Update: issue with automated SSH jobs with passphrase-less keys

I found an issue with the code I posted last night that explained how to use passphrase-less keys for SSH jobs in perl. I’ll update the previous post, but post more details here.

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The issue is due to a combination of factors. My lack of strong knowledge of Linux further compounds the issue. However, I’ll explain things as best that I can.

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Issue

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The issue was that my Perl script was not properly executing the environment variable configuration script that keychain generates.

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When keychain is run, it outputs a script to ~/.keychain/$keyname-sh. When run, the script loads two environment variables:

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  1. n

    SSH_AUTH_SOCK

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    SSH_AGENT_PID (the process ID of ssh-agent, which holds the SSH keys)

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I don’t really know how keychain works, or why these variables are required. But I’m sure you can search the internet for more details. The key message is that both of these environment variables are required in order for ssh to work without prompting the user to input a passphrase.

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I included a line in my perl script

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system "bash -c 'source ~/.keychain/raspberrypi-sh'";n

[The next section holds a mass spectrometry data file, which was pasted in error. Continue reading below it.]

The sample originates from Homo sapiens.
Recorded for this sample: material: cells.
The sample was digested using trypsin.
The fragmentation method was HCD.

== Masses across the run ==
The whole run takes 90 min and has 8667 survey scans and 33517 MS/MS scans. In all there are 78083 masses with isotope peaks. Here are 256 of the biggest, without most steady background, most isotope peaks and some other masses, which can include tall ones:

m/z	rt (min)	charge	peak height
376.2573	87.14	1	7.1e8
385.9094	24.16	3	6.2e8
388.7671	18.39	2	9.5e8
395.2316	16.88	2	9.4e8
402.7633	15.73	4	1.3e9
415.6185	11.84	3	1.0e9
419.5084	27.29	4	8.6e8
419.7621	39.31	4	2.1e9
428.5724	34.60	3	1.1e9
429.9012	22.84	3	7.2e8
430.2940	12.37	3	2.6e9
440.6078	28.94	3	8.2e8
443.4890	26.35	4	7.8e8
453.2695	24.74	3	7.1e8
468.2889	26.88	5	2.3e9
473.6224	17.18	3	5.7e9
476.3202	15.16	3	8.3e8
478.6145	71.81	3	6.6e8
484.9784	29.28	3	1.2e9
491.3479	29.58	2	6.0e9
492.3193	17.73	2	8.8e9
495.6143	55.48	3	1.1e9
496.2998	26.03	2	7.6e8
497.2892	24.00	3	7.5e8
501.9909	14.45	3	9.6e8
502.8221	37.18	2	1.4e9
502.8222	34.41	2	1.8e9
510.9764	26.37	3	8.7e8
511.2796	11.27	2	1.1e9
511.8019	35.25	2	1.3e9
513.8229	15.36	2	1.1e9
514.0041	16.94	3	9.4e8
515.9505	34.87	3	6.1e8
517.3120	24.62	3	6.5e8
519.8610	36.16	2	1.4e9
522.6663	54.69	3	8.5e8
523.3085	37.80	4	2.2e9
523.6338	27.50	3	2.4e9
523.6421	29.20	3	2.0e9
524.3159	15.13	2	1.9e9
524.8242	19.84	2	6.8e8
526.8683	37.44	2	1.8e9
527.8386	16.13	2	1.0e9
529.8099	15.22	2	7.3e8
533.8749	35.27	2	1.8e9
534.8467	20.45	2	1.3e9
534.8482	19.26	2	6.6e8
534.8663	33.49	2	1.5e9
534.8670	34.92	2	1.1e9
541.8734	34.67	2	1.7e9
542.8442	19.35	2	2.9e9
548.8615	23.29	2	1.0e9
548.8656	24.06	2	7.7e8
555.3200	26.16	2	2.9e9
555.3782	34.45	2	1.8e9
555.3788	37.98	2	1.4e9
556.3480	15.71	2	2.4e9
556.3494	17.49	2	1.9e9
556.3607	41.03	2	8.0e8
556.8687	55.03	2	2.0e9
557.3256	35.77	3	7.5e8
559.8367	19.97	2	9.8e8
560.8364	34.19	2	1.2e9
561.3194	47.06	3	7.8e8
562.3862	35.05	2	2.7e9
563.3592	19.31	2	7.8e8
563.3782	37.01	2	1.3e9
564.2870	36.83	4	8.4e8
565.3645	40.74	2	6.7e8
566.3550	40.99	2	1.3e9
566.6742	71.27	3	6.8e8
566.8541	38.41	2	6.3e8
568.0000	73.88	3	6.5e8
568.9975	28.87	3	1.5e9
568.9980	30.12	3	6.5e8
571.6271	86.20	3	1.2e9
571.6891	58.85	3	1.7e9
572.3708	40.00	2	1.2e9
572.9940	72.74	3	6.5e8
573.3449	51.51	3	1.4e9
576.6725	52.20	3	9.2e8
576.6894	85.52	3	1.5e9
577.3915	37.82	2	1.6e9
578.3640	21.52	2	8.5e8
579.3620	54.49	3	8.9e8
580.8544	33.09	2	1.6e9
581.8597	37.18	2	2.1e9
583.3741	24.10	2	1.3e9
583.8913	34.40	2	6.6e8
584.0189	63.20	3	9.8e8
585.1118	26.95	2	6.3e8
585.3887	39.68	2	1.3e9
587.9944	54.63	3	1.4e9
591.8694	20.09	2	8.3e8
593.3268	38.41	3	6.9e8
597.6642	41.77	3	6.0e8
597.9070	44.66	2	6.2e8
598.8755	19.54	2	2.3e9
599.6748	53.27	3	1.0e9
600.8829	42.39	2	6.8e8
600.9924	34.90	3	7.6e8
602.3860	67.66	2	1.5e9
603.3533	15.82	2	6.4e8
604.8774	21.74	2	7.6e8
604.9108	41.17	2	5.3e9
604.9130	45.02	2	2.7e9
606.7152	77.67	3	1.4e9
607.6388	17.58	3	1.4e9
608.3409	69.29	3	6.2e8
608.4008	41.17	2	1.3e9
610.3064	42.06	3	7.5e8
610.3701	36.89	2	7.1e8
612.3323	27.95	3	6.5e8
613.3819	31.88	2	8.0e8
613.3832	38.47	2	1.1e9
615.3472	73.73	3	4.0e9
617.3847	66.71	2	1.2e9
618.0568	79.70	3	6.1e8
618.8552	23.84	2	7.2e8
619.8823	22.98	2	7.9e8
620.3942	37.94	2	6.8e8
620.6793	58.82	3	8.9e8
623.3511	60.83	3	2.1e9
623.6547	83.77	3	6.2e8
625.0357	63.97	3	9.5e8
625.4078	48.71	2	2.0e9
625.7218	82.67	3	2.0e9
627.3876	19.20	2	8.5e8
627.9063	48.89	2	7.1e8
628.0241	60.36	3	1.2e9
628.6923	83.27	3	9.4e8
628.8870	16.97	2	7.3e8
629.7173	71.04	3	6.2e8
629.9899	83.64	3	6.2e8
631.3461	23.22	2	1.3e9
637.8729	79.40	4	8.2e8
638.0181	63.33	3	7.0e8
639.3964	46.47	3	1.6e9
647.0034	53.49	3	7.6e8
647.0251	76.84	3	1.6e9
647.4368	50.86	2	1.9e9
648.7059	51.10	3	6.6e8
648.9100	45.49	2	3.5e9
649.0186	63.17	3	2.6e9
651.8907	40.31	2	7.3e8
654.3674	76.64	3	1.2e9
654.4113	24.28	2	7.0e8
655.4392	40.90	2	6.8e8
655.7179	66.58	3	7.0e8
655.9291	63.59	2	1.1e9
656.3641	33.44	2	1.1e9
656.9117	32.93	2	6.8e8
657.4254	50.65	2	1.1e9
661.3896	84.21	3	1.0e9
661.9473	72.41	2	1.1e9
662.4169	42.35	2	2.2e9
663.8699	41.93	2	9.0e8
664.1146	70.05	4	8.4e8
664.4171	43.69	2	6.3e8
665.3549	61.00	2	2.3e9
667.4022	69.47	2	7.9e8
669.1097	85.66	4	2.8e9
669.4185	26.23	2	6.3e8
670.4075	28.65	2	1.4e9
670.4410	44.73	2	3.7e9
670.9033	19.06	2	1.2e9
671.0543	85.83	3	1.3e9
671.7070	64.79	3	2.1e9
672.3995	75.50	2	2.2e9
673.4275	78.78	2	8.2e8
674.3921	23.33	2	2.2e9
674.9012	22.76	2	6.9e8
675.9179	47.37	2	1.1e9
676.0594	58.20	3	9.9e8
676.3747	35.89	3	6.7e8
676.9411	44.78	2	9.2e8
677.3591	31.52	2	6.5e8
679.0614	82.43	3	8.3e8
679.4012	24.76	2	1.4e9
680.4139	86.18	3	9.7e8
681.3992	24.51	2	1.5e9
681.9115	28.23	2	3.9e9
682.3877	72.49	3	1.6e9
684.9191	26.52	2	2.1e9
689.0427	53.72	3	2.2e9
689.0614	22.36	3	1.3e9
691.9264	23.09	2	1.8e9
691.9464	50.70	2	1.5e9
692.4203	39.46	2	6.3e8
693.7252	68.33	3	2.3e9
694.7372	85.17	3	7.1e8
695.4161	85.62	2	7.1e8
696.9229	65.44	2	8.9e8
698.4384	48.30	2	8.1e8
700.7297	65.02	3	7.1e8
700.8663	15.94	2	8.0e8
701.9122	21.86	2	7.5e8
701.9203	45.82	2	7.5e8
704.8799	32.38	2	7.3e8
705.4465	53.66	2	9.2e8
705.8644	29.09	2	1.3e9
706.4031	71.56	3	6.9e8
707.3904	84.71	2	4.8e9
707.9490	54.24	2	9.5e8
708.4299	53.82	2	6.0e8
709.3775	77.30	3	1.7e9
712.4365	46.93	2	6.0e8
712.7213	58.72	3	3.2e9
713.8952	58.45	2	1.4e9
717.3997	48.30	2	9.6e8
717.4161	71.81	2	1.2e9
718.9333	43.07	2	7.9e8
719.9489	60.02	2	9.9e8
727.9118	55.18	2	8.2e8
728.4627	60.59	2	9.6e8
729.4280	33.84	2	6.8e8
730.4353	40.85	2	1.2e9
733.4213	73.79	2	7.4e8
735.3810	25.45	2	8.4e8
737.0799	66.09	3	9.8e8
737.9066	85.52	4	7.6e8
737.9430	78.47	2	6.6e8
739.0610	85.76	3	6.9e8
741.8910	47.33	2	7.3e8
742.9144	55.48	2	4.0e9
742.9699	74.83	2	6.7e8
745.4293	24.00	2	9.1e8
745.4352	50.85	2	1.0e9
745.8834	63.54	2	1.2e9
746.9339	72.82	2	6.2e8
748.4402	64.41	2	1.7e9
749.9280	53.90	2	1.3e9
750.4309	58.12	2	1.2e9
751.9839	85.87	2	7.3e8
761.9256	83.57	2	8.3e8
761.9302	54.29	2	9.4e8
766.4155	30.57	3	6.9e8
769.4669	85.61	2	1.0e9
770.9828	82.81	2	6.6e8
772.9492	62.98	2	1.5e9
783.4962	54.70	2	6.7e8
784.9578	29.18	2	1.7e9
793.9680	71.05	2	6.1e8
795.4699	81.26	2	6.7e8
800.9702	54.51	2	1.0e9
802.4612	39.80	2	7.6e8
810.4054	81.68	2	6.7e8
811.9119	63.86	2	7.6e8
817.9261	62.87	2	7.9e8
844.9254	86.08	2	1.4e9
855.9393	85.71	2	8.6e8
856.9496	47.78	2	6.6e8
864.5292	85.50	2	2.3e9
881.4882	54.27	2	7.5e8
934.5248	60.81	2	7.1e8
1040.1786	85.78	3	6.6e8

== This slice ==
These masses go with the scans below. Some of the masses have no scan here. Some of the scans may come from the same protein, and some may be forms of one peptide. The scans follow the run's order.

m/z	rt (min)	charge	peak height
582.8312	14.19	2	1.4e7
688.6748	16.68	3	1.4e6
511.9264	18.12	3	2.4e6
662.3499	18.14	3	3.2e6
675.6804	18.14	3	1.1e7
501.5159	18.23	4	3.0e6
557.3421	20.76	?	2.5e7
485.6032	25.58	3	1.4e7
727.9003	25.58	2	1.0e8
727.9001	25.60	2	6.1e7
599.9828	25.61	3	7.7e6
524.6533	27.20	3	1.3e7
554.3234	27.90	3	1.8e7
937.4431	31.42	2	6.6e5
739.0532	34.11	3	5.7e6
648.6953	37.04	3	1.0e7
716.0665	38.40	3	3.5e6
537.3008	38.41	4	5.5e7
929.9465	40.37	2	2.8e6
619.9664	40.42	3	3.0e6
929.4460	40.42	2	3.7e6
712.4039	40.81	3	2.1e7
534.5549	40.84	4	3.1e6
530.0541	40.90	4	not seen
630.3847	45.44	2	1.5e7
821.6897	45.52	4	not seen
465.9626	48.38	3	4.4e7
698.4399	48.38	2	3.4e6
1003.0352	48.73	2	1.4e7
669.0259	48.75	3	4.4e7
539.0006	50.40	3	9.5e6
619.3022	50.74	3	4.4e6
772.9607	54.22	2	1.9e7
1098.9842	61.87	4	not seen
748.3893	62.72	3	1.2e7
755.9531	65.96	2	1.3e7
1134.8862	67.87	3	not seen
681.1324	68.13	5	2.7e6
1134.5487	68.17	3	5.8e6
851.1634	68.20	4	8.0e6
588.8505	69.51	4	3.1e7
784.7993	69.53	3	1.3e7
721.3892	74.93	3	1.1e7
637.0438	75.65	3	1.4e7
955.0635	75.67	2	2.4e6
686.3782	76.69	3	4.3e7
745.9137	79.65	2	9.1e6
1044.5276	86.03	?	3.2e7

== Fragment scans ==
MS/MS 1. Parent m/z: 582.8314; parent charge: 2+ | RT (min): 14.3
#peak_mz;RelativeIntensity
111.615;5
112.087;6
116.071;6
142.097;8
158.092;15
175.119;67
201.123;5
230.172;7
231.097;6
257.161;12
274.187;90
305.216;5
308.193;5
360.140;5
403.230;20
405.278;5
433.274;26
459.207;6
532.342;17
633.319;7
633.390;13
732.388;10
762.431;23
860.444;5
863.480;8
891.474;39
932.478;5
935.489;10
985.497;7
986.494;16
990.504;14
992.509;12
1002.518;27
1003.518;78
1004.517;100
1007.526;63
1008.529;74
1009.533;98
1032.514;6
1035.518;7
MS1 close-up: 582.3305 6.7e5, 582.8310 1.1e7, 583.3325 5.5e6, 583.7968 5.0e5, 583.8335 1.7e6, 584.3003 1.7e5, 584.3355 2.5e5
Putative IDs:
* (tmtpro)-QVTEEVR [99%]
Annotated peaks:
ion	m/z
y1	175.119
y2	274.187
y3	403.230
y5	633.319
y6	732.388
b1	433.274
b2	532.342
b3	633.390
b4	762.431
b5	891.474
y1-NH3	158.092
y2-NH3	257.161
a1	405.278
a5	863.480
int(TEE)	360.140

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that used the system() function to use the bash interpreter to load the environment variables using the source command. However, my understanding is that the life of environment variables is the same as the life of the interpreter used to load them. When the above mentioned system() function complete, the bash shell was terminated and the environment variables were erased.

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Solution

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What I needed was a way to run all the system calls within a single system() function AND within a single bash interpreter.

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Here is the code:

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my $keychainCommand = "/usr/bin/keychain ~/.ssh/id_rsa";nmy $environmentConfigCommand = "source ~/.keychain/raspberrypi-sh"; nmy $scpCommand = "scp ./boincstatus.txt pitchkoc@www.pitchko.com:~/public_html/boinc";n nsystem("bash -c '$keychainCommand; $environmentConfigCommand; $scpCommand'");n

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Result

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Code tested multiple times and was successful! The next step now is to set this up as a cron job. Once that is done, I’ll be able to monitor my Pi’s BOINC status from anywhere with a web browser!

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